day 4 of production

I’ve made a lot of progress on the Admiral byrd animation, which is where most of my time has gone. I’ve also developed an exciting new idea for an ongoing youtube program which I hope to share with you soon. I’ve been relentless with my time and unfortunately have found myself unable to post here as much as I’d like. Above is a video summarizing the challenges and highlights of production.

The Fun Part

After completing the final day of filming last week, I’ve finally had a chance to edit the material. I’ve completed the first crucial step, which is to assemble the best clips together in the timeline. When I made the first episode last year that was pretty much my only step, and then I added a “color grade”. I put that in quotations because I have a few shots in episode 1 that are completely blue because I couldn’t figure out how to change them back to a normal color. Also, I’m pretty sure the entire episode still only plays out of the left speaker.

At this point there are many steps, but each one becomes more rewarding than the last. I get to see my shots come to life as the saturation increases and the skin tones increase in warmth. The audio transforms from an uncontrolled mess of garbled rumbles into a valley of emphasized pitches. And adding music to any scene is like adding alcohol to a romantic situation – it’s not necessary but it sure gets things moving.

I’ve divided the episode into 5 major sequences based on the day the scene was shot. There are subsequences within those days as well. One of the major challenges during Episode 4 – which had a run time of 22 minutes – was the processing burden it placed on my computer during the edit. The file size becomes massive when you have hundreds of 2-3 seconds clips that feature a colorgrade, audio effects, and a mask or two. Sometimes it becomes necessary to stack video clips atop each other which multiplies the amount of information premiere pro has to remember.

Once I complete the edit for each 4-6 minute sequence, I will export the scene and load it into ableton live. Here I can compose the background music so that it is in sync with the scene. I can also add some reverb and eq to the scene, but so far I’ve found premiere pro is better suited for dialogue and general film editing. Once I have the song composed and leveled I will export each instrument to a different stem and work with the scene back in premiere pro. After I have the audio mixed and completed I will begin work on the colors.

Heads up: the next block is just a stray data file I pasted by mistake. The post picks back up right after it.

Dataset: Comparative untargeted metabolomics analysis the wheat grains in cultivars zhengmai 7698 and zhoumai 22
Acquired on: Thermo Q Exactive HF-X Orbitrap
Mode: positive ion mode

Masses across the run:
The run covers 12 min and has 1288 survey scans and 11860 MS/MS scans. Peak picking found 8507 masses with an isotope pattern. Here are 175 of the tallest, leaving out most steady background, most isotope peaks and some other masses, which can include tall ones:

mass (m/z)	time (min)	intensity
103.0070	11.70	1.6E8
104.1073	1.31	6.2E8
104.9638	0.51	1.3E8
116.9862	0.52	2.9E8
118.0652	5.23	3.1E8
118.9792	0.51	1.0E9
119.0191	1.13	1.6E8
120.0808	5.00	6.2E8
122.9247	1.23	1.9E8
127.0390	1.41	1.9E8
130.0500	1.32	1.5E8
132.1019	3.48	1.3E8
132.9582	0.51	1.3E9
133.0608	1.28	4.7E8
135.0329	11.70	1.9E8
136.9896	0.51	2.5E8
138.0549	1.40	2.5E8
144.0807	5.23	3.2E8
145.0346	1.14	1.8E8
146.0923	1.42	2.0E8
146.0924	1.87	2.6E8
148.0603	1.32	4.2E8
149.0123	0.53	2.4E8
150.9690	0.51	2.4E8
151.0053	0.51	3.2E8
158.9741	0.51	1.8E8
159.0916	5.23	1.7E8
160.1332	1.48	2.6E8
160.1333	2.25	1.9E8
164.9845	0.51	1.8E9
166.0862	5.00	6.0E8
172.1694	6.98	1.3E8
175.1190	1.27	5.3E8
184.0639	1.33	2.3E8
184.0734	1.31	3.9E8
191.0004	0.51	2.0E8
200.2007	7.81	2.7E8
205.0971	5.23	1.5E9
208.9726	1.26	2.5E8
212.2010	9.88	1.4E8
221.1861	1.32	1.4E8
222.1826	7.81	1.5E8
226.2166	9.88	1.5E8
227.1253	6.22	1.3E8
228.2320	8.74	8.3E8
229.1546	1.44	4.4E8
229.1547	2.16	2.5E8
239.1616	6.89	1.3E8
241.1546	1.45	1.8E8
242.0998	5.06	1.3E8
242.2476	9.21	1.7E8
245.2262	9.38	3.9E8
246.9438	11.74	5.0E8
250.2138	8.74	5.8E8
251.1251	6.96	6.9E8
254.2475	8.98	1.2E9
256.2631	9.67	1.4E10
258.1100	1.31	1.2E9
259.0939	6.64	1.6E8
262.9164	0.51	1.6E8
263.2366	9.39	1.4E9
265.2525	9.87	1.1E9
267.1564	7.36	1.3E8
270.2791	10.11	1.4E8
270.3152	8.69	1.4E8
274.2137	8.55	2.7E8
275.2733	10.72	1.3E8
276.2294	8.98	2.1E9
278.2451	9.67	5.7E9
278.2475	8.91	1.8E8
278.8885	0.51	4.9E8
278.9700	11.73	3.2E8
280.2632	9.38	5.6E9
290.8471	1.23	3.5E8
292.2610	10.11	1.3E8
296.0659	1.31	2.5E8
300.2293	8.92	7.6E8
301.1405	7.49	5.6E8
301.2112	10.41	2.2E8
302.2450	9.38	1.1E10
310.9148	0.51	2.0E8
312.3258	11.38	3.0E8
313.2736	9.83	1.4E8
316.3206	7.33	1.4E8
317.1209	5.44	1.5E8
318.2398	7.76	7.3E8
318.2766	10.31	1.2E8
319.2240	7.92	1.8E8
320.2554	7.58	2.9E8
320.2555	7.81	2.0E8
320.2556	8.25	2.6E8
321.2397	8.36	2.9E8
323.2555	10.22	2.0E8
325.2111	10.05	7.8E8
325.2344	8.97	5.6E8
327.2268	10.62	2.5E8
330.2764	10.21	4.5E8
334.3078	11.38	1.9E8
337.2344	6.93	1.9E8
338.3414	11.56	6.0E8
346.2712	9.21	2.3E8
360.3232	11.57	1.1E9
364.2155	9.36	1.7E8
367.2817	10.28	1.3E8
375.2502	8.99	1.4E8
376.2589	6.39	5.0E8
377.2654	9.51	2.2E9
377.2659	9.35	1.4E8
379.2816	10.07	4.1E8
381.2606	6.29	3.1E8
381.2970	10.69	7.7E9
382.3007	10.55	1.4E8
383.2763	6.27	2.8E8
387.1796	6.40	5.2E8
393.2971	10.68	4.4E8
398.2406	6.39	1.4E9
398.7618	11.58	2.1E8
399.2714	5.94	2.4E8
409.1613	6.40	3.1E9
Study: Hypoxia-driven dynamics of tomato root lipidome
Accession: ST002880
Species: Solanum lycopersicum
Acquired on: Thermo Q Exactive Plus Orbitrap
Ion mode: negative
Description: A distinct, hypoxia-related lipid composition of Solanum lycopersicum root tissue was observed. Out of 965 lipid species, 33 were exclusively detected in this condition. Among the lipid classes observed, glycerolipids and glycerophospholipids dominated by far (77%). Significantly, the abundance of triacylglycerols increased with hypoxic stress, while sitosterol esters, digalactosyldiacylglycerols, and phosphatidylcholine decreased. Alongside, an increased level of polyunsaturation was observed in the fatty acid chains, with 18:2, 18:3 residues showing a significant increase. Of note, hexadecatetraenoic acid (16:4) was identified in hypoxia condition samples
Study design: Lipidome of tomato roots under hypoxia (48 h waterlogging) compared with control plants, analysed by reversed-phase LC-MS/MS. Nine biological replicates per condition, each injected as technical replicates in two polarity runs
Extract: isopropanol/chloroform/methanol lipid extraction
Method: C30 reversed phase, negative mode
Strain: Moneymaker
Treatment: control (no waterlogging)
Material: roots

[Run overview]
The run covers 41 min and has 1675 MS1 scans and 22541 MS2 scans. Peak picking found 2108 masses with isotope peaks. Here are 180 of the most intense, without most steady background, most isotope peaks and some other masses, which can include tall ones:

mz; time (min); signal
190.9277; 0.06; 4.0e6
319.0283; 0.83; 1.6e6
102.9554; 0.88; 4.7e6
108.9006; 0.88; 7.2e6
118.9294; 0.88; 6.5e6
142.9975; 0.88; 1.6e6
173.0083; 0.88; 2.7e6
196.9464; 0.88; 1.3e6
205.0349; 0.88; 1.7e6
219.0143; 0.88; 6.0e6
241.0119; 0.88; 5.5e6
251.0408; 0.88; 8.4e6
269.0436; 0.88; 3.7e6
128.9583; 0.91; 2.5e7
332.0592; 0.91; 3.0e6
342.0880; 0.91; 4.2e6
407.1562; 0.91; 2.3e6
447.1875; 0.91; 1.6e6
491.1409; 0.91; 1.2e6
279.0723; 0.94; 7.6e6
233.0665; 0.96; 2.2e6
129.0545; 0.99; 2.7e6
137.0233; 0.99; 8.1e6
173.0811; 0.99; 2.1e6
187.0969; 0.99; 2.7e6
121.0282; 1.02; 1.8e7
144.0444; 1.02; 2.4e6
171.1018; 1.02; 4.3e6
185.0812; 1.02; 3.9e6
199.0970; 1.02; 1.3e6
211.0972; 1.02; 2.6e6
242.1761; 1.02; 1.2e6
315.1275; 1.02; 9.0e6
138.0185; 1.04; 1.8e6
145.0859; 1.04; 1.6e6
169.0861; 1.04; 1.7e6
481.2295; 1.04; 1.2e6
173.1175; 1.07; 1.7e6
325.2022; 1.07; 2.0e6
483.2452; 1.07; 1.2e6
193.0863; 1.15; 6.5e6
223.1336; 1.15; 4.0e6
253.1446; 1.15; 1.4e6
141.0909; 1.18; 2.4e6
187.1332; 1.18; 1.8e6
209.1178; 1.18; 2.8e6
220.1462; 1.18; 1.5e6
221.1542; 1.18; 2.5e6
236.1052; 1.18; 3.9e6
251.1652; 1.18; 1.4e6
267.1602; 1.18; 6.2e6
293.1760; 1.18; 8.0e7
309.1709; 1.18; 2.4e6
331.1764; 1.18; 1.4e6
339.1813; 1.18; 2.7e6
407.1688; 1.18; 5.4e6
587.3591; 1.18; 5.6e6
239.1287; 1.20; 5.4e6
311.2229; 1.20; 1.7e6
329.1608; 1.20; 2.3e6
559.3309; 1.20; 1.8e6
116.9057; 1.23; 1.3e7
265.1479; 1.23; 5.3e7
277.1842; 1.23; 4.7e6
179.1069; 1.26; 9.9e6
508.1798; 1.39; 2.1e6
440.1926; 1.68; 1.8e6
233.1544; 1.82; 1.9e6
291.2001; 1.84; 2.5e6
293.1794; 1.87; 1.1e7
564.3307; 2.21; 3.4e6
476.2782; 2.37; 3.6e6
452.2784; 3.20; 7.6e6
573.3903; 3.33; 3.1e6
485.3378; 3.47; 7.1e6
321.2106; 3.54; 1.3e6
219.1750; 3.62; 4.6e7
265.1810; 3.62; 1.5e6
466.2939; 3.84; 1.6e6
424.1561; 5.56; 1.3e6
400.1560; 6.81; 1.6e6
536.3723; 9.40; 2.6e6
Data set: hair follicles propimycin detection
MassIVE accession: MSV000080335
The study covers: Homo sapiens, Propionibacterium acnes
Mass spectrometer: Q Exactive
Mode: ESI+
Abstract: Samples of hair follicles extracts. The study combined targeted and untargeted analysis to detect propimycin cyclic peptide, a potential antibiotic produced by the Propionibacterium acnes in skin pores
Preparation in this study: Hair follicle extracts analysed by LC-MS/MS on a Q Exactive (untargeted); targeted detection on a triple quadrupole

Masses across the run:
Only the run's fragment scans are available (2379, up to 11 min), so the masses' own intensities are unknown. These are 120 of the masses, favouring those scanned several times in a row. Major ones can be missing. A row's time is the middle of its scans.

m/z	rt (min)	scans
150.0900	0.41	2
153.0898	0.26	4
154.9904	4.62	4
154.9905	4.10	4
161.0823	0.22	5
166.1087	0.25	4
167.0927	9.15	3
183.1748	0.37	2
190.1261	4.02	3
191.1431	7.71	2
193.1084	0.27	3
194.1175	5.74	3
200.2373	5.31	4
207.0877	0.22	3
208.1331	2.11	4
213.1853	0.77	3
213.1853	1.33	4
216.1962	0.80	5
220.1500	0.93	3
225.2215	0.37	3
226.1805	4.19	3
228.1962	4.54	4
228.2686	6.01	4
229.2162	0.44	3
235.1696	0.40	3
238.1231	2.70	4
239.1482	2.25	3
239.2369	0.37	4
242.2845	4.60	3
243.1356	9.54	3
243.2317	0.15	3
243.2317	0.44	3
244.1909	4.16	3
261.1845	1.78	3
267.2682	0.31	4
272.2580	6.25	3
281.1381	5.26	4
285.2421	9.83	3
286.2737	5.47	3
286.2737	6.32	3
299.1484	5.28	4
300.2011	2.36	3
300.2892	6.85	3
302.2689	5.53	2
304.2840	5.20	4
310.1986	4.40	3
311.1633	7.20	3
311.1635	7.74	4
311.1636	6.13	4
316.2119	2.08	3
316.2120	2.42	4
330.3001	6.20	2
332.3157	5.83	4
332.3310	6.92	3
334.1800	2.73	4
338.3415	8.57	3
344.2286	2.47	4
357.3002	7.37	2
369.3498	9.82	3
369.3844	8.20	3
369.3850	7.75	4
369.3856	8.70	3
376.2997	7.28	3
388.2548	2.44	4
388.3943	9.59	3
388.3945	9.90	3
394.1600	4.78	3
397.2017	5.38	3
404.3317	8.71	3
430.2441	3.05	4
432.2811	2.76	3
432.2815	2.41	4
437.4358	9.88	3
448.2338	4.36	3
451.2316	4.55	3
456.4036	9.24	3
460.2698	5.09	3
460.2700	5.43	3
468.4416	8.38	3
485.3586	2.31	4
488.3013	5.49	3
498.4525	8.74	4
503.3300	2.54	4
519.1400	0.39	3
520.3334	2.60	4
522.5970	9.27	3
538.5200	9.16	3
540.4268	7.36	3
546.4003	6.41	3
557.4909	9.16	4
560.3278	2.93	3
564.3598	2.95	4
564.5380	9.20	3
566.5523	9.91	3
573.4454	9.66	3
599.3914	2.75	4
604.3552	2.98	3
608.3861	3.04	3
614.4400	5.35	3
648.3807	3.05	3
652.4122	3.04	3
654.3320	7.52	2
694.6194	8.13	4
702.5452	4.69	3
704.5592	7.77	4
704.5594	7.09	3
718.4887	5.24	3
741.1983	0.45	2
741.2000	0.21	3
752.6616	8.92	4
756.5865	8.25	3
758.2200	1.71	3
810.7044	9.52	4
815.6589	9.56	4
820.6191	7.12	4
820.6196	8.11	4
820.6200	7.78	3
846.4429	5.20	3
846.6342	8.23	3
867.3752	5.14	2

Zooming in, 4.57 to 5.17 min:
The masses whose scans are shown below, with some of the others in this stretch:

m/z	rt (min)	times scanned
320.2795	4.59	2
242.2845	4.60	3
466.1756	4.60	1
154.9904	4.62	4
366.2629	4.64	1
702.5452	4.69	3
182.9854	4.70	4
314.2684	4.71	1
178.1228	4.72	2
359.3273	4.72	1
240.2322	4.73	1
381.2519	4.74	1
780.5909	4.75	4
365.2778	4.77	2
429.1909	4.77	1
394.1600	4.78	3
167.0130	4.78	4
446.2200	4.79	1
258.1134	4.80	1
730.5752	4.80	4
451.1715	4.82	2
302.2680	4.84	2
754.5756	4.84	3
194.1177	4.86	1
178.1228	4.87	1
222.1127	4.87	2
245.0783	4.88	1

I don’t want to get as in depth with the coloring as I did the last episode. One of the major challenges of working with a small budget is that I am unable to apply wallpaper or paint many of the walls that I am shooting in front of. The reason why this matters is that the white walls in any home take on a soft orange hue from sunlight. A simple method way of enhancing the skin tones of your actors is to have them contrast with their background.

Transformers – Michael Bay

Orange and teal are known as complimentary colors as they are on opposite sides of the color wheel. When the background is teal and skin tone is orange, it looks good. I mention the walls because whenever background objects are the same tone as the actors’ skin it becomes more difficult to accentuate that contrast. You can still do it with a mask, or by using the rotobrush in after effects, but that results in more layers of video – which puts more stress on your processor.

If I had a real budget for a legitimate production, I could control the set and design the background for the ideal color balance. If color schemes in film interests you, I encourage you to watch a Wes Anderson film. He is the master of artistic framing and balance, in my opinion. If you want to see a heavy orange and teal effect, watch a Michael Bay Film.

Wes Anderson

I know this has been a technical heavy post that was essentially written for noone, but that’s where my mind is at. Perhaps you can see why I retain my stubborn belief that marketing and creativity are born from diametrically opposed regions of the brain. Ideally I could do both at the same time, but I have always felt I am only capable of thinking one way or another.

It’s wild how much I have learned over the past year about the technical aspects of filmmaking. The irony is that I’ve become faster at each part of the process but the amount of steps before completion feels as though it is infinite. One final ramble I have to get out is that I never can make up my mind about whether to mix this film in 5.1 surround sound. I feel that I am capable, but I would need to purchase Adobe Audition, a 5.1 sound card, and a set of surround sound speakers. Youtube does not support surround sound and neither do 95% of the viewers who will eventually be watching my short film. I have decided to purchase a DVD writer so that I can encode the finished product to a DVD and offer it as an incentive during my kickstarter campaign. In this digital age, however, I am more than certain that most supporters will prefer access to the file online. A lot of homes do not even feature a DVD player.

If you read to the end of this post, congratulations, I am certain you are one of the few. This entire post was comprised of godawful technobabble and the aimless ponderings of a man’s compulsive desire to speak the language of cinema. Enjoy the day and the lessons it teaches you.

Script Drafting: Importance of Revisions

I made a video about screenplay revisions and how each draft better prepares a filmmaker for production. It took me longer than I’d prefer but I’m happy I finished it. I really wanted to trash it but felt it was important to post regardless of my internal shame and regret. Check it out below if you’d like:

“Thank you may I have another”

I received feedback yesterday from Katie (plays Diedre) regarding the script. She helped make me aware of a few issues I wasn’t aware of – hitting the audience over the head with clues, handing out bombshell revelations like they’re candy, and removing lines of an earlier draft that made it special.